LAMBORGHINI has recreated the long-lost Countach LP 500 concept to mark 50 years since the car first wowed audiences at the 1971 Geneva motor show.
The one-off Countach was built by Lamborghini’s Polo Storico heritage division and unveiled at the Villa d’Este concours event in Italy at the weekend.
Following the ’71 Geneva show, the bright yellow Gandini-designed LP 500 concept was used for several years by Lamborghini during the development of the production Countach before being scrapped after a series of crash tests at the MIRA proving ground, Warwickshire, in 1974.
The production version of the Countach, known as the LP 400 (pictured in green below), emerged in 1974 and was very similar to the LP 500, though lacked some of the subtlety of the concept. It featured different light clusters and larger, more aggressive side vents to cool the mid-mounted 3.9-litre V12 engine.
With no full-sized model to work from Polo Storico conducted a 3D scan of a very early LP 400 (chassis 001) to get the approximate volume and dimensions. The design and detailing for the 1:1 scale model were further refined using an extensive archive of period photographs, documents and drawings.
Another major difference between the LP 500 and the production Countach was the chassis — the LP 500 used a simple but heavy partial spaceframe chassis whereas the LP 400 used a lighter tubular set-up. A recreation of that chassis was the base around which the reborn LP 500 was built.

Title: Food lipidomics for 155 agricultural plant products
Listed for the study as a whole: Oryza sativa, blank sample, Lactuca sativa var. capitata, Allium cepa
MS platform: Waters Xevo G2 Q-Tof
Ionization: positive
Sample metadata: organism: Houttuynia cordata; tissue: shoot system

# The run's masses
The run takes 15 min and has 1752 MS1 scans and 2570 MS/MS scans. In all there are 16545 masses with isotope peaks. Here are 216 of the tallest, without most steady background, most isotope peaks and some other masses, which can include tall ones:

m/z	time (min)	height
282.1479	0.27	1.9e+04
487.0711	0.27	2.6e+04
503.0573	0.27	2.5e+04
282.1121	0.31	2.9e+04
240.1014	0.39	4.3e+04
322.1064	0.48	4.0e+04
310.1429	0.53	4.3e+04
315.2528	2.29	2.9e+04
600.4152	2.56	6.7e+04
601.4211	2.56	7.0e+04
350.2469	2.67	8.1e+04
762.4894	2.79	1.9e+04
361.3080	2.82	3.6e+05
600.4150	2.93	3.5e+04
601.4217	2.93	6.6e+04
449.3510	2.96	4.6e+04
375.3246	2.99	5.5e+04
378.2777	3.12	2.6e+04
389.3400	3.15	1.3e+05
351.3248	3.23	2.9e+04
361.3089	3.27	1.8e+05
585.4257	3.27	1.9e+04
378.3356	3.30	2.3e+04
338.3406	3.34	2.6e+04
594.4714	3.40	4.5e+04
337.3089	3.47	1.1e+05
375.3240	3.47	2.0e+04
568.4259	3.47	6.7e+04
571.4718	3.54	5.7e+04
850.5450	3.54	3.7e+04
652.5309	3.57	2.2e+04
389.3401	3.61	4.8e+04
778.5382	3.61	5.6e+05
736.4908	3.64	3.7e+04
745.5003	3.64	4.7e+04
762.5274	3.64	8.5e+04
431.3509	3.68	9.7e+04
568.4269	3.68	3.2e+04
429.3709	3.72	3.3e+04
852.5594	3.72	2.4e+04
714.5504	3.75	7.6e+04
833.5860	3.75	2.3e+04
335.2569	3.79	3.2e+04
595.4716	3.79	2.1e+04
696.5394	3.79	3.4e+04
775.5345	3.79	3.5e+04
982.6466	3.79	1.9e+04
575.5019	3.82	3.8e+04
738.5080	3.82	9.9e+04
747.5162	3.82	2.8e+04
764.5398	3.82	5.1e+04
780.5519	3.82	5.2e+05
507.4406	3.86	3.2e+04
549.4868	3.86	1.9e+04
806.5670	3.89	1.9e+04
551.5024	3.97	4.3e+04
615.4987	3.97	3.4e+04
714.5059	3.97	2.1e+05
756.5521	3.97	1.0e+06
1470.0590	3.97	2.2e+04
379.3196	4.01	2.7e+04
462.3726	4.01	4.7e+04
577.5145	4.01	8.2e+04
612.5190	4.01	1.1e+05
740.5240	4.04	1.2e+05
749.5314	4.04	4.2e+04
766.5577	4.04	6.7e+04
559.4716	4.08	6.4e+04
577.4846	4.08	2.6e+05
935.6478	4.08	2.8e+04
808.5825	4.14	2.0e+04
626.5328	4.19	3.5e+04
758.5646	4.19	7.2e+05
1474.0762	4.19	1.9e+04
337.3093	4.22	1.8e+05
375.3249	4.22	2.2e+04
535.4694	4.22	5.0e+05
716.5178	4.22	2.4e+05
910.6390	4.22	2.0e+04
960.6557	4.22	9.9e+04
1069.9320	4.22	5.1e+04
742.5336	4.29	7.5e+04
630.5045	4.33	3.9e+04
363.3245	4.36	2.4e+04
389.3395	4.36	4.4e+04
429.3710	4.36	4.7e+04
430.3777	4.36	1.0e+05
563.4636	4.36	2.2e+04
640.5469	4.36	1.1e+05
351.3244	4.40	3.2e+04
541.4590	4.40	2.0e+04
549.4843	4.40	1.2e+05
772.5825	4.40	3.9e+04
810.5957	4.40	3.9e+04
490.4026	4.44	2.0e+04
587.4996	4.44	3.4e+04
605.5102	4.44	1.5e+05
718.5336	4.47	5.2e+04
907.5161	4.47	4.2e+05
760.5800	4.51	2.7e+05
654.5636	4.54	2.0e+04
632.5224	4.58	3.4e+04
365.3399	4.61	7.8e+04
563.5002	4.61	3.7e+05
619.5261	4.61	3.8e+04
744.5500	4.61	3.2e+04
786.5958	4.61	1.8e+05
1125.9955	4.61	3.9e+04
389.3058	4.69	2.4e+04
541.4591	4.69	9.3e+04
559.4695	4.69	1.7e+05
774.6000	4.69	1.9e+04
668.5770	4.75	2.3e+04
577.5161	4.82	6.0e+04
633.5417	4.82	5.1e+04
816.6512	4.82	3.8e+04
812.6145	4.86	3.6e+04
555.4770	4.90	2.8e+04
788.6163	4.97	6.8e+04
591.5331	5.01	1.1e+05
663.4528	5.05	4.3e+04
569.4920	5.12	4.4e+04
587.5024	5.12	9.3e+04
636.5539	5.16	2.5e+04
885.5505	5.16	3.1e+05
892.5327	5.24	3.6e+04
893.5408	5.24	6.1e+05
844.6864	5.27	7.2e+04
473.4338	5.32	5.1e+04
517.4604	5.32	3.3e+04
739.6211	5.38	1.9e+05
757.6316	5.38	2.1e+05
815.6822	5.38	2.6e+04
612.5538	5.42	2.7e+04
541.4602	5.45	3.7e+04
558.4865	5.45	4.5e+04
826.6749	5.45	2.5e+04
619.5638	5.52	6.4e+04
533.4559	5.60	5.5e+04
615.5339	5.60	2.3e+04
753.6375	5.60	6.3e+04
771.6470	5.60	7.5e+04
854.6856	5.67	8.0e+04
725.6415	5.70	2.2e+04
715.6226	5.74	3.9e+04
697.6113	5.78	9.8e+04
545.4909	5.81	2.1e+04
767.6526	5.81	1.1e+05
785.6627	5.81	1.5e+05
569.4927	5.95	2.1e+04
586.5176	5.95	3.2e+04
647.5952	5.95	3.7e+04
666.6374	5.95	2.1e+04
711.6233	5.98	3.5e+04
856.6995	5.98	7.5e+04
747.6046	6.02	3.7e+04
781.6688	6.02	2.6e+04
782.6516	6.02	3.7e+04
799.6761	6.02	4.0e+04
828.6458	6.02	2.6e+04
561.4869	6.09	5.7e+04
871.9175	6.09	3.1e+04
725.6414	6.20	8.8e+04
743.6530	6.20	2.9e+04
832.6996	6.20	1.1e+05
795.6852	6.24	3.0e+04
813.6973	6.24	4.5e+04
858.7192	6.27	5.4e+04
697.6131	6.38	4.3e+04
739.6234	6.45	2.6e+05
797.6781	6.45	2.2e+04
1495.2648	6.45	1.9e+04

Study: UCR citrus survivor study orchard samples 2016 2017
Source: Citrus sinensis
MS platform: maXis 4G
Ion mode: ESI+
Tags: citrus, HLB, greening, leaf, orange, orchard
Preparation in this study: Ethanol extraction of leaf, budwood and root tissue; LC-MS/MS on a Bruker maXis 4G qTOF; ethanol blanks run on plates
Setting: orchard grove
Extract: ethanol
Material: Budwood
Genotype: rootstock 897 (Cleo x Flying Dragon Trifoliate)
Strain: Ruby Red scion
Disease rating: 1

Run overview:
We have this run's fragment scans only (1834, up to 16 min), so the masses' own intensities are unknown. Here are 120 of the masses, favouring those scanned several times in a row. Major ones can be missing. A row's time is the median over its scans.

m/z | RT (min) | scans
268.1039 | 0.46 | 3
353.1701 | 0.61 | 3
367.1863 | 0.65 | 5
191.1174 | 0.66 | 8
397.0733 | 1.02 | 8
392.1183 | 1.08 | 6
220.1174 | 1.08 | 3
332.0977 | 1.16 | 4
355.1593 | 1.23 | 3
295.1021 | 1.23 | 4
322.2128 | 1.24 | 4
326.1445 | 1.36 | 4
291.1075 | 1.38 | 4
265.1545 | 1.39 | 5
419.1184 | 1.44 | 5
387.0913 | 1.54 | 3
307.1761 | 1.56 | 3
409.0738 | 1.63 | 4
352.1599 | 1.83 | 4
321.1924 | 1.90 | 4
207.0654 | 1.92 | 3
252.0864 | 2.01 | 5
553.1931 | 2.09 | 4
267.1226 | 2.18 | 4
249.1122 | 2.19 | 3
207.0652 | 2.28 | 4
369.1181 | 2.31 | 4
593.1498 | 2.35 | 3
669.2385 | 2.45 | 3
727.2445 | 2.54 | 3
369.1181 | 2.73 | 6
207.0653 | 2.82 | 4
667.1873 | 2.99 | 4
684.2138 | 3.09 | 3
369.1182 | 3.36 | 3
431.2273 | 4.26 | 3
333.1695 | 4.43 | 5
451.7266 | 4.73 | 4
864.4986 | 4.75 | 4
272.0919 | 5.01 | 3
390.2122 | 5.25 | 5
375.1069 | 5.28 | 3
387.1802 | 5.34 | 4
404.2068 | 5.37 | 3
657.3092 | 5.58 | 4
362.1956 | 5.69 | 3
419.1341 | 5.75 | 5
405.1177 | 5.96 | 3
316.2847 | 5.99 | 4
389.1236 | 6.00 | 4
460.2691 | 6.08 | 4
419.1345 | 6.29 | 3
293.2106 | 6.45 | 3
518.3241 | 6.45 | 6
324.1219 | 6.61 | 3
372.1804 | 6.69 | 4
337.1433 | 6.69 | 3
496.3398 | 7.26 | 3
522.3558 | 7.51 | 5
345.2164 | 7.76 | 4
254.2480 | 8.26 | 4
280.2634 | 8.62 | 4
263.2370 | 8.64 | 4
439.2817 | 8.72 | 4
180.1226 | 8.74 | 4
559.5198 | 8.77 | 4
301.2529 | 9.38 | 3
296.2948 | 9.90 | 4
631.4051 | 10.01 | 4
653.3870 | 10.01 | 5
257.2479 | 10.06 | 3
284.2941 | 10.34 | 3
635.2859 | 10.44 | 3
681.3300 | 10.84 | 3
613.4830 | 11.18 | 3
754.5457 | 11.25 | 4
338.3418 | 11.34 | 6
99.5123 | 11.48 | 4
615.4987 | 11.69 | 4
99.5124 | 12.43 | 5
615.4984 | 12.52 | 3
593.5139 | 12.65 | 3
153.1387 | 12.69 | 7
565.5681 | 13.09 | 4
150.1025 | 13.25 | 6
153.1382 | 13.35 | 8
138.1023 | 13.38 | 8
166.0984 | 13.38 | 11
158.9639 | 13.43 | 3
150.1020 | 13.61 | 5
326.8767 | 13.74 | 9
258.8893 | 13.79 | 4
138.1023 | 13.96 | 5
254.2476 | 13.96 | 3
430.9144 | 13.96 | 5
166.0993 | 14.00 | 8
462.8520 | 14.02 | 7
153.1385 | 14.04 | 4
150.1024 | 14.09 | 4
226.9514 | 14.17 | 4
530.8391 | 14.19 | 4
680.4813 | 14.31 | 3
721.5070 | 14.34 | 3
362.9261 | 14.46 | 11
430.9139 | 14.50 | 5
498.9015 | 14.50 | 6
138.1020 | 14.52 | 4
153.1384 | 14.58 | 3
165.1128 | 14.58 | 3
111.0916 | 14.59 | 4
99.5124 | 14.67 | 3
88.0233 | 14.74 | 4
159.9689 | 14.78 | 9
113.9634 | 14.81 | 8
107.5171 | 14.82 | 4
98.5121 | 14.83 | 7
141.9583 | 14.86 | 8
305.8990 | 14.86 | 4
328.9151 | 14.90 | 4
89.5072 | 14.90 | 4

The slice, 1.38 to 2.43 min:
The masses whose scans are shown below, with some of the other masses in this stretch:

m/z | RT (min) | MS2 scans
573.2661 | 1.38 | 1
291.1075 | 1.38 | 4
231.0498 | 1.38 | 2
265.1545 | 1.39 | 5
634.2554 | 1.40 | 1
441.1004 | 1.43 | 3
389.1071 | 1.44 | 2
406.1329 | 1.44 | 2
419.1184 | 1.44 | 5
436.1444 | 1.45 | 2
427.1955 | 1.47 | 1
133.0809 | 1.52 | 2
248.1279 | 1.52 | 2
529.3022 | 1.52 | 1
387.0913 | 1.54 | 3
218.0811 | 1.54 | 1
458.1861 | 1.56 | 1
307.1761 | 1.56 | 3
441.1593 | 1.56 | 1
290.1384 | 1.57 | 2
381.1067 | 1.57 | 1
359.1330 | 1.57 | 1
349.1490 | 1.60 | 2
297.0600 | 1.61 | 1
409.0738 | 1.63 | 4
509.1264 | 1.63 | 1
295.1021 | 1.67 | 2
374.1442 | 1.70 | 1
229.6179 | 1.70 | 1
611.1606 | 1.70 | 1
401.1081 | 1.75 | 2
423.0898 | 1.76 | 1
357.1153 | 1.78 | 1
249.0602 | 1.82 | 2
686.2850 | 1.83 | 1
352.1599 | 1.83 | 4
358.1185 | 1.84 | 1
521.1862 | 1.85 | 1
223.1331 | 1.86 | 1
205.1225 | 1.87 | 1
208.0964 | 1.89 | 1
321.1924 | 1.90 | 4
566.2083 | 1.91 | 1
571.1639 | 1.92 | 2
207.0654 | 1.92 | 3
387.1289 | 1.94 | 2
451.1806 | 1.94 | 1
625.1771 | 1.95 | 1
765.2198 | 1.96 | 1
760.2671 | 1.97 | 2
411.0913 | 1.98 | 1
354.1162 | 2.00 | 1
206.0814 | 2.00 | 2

Despite the wealth of modern technology employed in getting the dimensions just right, when it came to the body, Polo Storico turned to more traditional methods as the sheet metal panels were hand-beaten into shape.
The interior is a faithful reproduction of the original, also trimmed using old-fashioned methods and features the same illuminated gauges as the prototype. One thing it does not feature, however, are the Lucas indicator stalks later seen on the Morris Marina and Austin Metro. Although later production Countach models did famously use those very same Lucas stalks for many years, they graced neither the LP 500 concept nor early LP 400s.
Under the skin, the LP 500’s mechanicals have been kept original by using either restored parts, spares or old parts remade from scratch. That extends to the LP 500’s V12 engine.
For the tyres, Polo Storico collaborated with Pirelli to produce a one-off set of period-correct Cinturato CN12s. Pirelli delved into its own archives to find the exact design it used for the LP 500’s tyres and although the 14in tyres look near-identical to the 1971 originals, they’re made using modern materials and rubber compounds.
When it came to choosing the colour, another trawl through Lamborghini’s archives revealed the exact shade of the original yellow concept — Giallo Fly Speciale — the composition of which Polo Storico was able to reproduce.
The end result is the product of some 25,000 hours of work by Polo Storico.
Lamborghini’s CEO, Stephan Winkelmann said: “Bringing the reconstruction of the first Countach to the concept class of the Concorso d’Eleganza Villa d’Este, in the year we are celebrating the 50th anniversary of this model, is something extraordinary because it allows us to admire the legendary 1971 LP 500 in person for the first time in so many years.”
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